Do your own research for election

The presidential election is in full swing, with the Iowa Caucus set for Monday.

Closer to home, the filing period for West Virginia’s primary concluded Saturday.

Residents are going to be bombarded with campaign information, from many levels, over the next few months, especially as we get closer to our state’s primary in May.

Whether it be those running for president of the United States, West Virginia governor, county sheriff or some other office, each candidate is going to be vying for your attention.

There are promises that will be made, claims levied against other candidates, documents, leaflets and e-mails moving from all directions. It can all be more than a little vexing after a while, making it difficult to know what is true and what is just campaign rhetoric.

Whether their names are Sanders, Rubio, Clinton, Cruz, Trump, Bush, Kasich or Carson, they are each after one goal. There is no second place in this contest. There can be only one.

The presidential election is the biggest job interview in our nation. Much like any job interview, you want to put your best picture out there. You want to promote yourself and your qualifications. You want to make people remember you, and not the other people included in that stack of applications.

In politics, that often means not always being completely open about aspects of your past. If you’ve held public office before, you might not always talk about decisions you’ve made, although you can be sure your opponents will. Keep in mind, all of those votes are available for public review, and most of them are easy to find with today’s technology.

This presidential election has tapped into the anger of the American public. We have had a great deal of problems, and many of us haven’t been happy with the results we’ve seen from those we’ve elected to represent us. That has led to many instances of sweeping the old guard out of office and installing new watchdogs at the legislative or executive levels of our government.

Just look at West Virginia’s last state election to see such an example. We have Republican majorities in both houses of the Legislature, and the state is – at least legislatively – heading in the opposite direction of where it had been.

It will still take quite a bit of time to see whether that will prove beneficial to the future of the Mountain State.

The nation’s attention will be focused on Iowa until sometime Monday evening, then it will shift to New Hampshire where some of the candidates already have started a major push in their campaigns.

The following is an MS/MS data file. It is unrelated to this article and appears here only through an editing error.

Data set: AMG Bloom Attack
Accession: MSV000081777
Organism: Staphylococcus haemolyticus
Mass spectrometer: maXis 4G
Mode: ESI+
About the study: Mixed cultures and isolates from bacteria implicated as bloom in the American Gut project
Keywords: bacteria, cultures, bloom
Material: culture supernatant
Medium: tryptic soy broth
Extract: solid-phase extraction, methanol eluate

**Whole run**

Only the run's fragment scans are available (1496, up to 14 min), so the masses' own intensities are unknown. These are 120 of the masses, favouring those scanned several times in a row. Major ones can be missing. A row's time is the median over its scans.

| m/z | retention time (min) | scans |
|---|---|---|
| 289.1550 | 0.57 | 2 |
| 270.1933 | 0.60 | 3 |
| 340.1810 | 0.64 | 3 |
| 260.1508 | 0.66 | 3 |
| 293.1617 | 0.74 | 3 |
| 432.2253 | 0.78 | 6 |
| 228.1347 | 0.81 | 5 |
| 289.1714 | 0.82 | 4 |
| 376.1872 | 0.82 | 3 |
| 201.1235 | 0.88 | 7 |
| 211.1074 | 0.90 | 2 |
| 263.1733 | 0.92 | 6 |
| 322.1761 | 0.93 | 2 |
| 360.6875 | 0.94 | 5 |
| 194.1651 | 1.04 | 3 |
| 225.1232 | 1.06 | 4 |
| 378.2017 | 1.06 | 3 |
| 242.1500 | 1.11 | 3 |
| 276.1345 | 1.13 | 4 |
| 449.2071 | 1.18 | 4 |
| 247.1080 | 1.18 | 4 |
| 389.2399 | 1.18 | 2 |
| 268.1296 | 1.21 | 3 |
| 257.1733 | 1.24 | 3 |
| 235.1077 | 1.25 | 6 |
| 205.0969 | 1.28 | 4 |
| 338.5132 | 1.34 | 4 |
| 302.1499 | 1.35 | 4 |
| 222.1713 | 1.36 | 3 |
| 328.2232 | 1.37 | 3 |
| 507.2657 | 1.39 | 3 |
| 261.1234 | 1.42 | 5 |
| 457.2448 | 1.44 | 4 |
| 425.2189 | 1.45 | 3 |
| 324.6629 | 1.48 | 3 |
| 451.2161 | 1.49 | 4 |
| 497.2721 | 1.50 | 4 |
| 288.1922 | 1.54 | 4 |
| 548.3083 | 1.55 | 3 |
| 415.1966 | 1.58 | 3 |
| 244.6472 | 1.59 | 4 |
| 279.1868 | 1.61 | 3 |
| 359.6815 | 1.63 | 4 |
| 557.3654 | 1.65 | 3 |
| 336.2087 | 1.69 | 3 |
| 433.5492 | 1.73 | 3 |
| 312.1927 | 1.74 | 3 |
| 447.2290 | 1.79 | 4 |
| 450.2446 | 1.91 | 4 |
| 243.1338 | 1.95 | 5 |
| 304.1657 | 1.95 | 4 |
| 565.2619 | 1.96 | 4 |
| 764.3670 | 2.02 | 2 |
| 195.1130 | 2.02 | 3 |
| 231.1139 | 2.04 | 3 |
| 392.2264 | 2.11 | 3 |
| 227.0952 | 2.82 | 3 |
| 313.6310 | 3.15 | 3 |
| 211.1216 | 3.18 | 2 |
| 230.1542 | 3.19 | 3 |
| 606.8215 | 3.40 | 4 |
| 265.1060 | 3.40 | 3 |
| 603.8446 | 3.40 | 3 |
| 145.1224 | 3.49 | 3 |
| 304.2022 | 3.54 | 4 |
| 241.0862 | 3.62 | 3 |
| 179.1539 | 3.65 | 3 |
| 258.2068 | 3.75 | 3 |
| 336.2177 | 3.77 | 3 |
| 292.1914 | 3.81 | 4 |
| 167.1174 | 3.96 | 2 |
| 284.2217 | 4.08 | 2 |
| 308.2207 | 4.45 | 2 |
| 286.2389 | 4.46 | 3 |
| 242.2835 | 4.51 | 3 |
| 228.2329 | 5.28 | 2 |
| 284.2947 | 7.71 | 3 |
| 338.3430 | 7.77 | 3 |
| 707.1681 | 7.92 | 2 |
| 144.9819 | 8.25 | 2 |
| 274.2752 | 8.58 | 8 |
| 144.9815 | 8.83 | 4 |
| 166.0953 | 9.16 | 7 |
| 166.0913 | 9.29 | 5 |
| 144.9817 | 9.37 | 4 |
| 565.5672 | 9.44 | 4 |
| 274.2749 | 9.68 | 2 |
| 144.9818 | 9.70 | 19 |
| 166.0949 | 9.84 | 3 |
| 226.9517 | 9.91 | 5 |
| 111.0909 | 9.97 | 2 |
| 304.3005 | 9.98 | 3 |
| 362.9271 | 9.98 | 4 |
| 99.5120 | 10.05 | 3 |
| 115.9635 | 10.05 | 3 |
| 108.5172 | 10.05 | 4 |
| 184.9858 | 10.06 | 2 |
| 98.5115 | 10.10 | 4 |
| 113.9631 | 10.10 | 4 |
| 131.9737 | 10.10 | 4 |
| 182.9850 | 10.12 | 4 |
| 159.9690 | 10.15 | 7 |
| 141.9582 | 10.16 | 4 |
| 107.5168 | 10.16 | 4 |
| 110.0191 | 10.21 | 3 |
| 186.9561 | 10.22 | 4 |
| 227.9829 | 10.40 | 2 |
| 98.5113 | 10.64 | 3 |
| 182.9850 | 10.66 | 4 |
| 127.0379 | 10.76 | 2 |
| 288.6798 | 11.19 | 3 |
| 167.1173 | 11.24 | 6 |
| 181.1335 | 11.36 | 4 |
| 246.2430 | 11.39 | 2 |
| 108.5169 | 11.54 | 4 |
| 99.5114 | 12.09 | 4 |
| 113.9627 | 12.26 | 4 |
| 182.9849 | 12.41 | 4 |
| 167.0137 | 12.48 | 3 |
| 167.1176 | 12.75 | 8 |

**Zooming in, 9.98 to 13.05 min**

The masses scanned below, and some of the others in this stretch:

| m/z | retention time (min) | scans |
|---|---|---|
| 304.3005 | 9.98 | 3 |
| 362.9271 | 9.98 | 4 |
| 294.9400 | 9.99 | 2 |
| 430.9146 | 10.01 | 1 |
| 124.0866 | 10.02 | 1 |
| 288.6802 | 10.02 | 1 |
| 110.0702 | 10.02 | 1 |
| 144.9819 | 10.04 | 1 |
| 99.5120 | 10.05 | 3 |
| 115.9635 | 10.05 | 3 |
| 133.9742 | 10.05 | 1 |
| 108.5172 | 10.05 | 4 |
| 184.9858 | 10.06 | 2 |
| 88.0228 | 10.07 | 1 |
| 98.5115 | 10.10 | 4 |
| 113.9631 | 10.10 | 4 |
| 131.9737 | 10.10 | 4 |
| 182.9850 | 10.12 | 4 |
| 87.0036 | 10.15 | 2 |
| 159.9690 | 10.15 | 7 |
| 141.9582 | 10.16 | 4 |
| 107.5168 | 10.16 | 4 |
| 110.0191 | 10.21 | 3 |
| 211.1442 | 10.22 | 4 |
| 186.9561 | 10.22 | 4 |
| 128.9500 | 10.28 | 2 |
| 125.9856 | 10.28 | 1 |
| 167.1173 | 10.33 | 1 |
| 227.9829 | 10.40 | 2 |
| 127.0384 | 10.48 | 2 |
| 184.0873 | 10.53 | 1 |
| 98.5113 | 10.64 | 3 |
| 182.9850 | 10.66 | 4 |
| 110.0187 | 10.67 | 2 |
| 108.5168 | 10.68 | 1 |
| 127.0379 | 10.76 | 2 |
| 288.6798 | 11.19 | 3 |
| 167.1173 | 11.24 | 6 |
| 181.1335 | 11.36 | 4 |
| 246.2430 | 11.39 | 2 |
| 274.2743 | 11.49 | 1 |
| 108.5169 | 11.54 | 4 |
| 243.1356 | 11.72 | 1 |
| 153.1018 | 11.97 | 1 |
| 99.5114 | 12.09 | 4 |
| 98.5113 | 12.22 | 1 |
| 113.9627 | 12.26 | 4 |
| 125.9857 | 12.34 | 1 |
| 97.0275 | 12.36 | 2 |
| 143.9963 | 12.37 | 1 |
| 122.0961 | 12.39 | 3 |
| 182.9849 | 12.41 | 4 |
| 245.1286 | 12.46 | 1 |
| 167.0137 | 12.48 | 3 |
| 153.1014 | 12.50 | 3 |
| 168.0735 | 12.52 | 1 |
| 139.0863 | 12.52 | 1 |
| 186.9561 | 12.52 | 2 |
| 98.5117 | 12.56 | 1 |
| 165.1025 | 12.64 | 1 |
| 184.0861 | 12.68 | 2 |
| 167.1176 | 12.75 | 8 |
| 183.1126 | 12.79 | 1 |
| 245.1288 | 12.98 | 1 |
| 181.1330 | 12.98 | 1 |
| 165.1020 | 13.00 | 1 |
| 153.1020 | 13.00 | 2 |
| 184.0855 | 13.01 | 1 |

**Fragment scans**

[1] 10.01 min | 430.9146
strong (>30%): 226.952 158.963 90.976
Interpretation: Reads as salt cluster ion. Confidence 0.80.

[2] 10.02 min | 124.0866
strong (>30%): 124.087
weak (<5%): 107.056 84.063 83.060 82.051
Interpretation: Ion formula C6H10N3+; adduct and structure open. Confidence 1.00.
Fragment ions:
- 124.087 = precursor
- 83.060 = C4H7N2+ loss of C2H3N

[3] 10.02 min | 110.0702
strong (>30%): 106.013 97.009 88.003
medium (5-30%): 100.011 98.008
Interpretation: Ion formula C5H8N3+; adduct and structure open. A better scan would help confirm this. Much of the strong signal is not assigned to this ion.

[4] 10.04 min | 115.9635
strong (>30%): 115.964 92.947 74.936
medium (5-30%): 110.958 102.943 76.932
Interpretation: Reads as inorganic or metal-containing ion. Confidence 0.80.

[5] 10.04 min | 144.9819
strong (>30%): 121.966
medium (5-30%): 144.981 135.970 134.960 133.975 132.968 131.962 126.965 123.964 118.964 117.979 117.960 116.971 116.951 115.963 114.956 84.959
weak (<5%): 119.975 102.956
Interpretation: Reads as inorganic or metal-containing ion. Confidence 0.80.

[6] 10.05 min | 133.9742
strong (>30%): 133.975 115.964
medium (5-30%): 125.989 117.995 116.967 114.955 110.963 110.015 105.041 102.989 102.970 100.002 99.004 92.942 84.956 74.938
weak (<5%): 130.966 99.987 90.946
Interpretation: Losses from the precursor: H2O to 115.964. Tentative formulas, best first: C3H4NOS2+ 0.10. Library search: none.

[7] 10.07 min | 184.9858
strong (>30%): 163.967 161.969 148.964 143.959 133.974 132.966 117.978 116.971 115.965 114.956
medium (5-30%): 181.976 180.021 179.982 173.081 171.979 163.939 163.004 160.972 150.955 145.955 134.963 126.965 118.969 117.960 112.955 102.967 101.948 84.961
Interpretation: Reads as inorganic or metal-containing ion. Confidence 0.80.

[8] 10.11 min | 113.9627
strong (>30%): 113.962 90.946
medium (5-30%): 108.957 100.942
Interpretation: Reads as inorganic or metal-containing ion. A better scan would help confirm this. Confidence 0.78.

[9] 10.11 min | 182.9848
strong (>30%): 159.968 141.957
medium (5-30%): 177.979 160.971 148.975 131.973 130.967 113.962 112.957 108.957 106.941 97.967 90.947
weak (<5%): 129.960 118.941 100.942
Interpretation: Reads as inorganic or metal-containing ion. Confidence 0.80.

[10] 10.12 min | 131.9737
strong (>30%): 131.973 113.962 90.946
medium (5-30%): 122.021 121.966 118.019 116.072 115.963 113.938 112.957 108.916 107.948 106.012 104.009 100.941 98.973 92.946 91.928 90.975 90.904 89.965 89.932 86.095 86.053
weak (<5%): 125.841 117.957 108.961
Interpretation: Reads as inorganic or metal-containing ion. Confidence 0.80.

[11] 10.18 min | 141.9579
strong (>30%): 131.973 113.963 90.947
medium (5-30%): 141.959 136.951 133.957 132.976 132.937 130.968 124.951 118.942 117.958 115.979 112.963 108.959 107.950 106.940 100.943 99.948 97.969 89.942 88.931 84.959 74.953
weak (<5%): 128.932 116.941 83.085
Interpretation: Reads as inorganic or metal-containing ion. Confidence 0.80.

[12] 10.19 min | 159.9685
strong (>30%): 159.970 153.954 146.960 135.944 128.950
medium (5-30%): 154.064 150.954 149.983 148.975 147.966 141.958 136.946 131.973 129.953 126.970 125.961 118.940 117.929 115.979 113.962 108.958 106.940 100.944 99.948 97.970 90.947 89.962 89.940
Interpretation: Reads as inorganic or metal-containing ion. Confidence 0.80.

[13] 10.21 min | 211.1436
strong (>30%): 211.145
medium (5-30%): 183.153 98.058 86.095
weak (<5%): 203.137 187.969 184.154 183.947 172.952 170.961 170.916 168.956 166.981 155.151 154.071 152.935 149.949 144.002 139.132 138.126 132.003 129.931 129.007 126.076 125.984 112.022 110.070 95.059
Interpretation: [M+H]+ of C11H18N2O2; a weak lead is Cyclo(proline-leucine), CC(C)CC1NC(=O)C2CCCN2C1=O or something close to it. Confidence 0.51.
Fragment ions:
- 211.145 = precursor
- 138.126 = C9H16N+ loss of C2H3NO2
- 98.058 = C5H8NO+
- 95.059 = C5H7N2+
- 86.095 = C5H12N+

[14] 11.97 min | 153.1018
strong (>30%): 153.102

Eventually, they will begin going from state to state, spreading their message to the voters before they go to their polling places.

As the elections and caucuses come and go, several candidates will decide to drop out, but through it all there will be press conferences, rallies, flyers, Twitter posts and even more debates.

Things will be said, accusations will be made, promises countered by others who say they can do a better job. Candidates will pick apart each others’ records, and there will probably even be a few jabs taken about some of the candidates’ families, location of birth, e-mails and bankruptcies.

We all know most of what will be said will never come to pass. That’s part of our nation’s governmental system.

Even as president, whatever goals you have, you are still supposed to go through the system and try to work with the 100 members of the U.S. Senate, and the 435 members of the House of Representatives in order to get legislation passed into law.

You can’t always use your phone and your pen.

But, you are going to say whatever you can to get the job, and that is where we, as voters, really need to pay attention.

There is going to be a great deal for us to see and hear in the coming months.

We are going to find ourselves better identifying with one or two of the candidates, depending on which way we tend to lean politically.

We are going to like some of the ideas better than others.

The important thing is for each of us to do our research, find out as much as we can about each candidate, their backgrounds, their actions while in office (or in the business community) and see if we think that person truly will represent us the best in the Oval Office.

The same can be said for any other office on the ballot this year.

We must be responsible voters, and not just fall for the rhetoric. Take the time to learn for ourselves, pay attention and make a decision based on what we feel is true.

(Howell, a resident of Colliers, is managing editor of The Weirton Daily Times, and can be contacted at or followed on Twitter @CHowellWDT)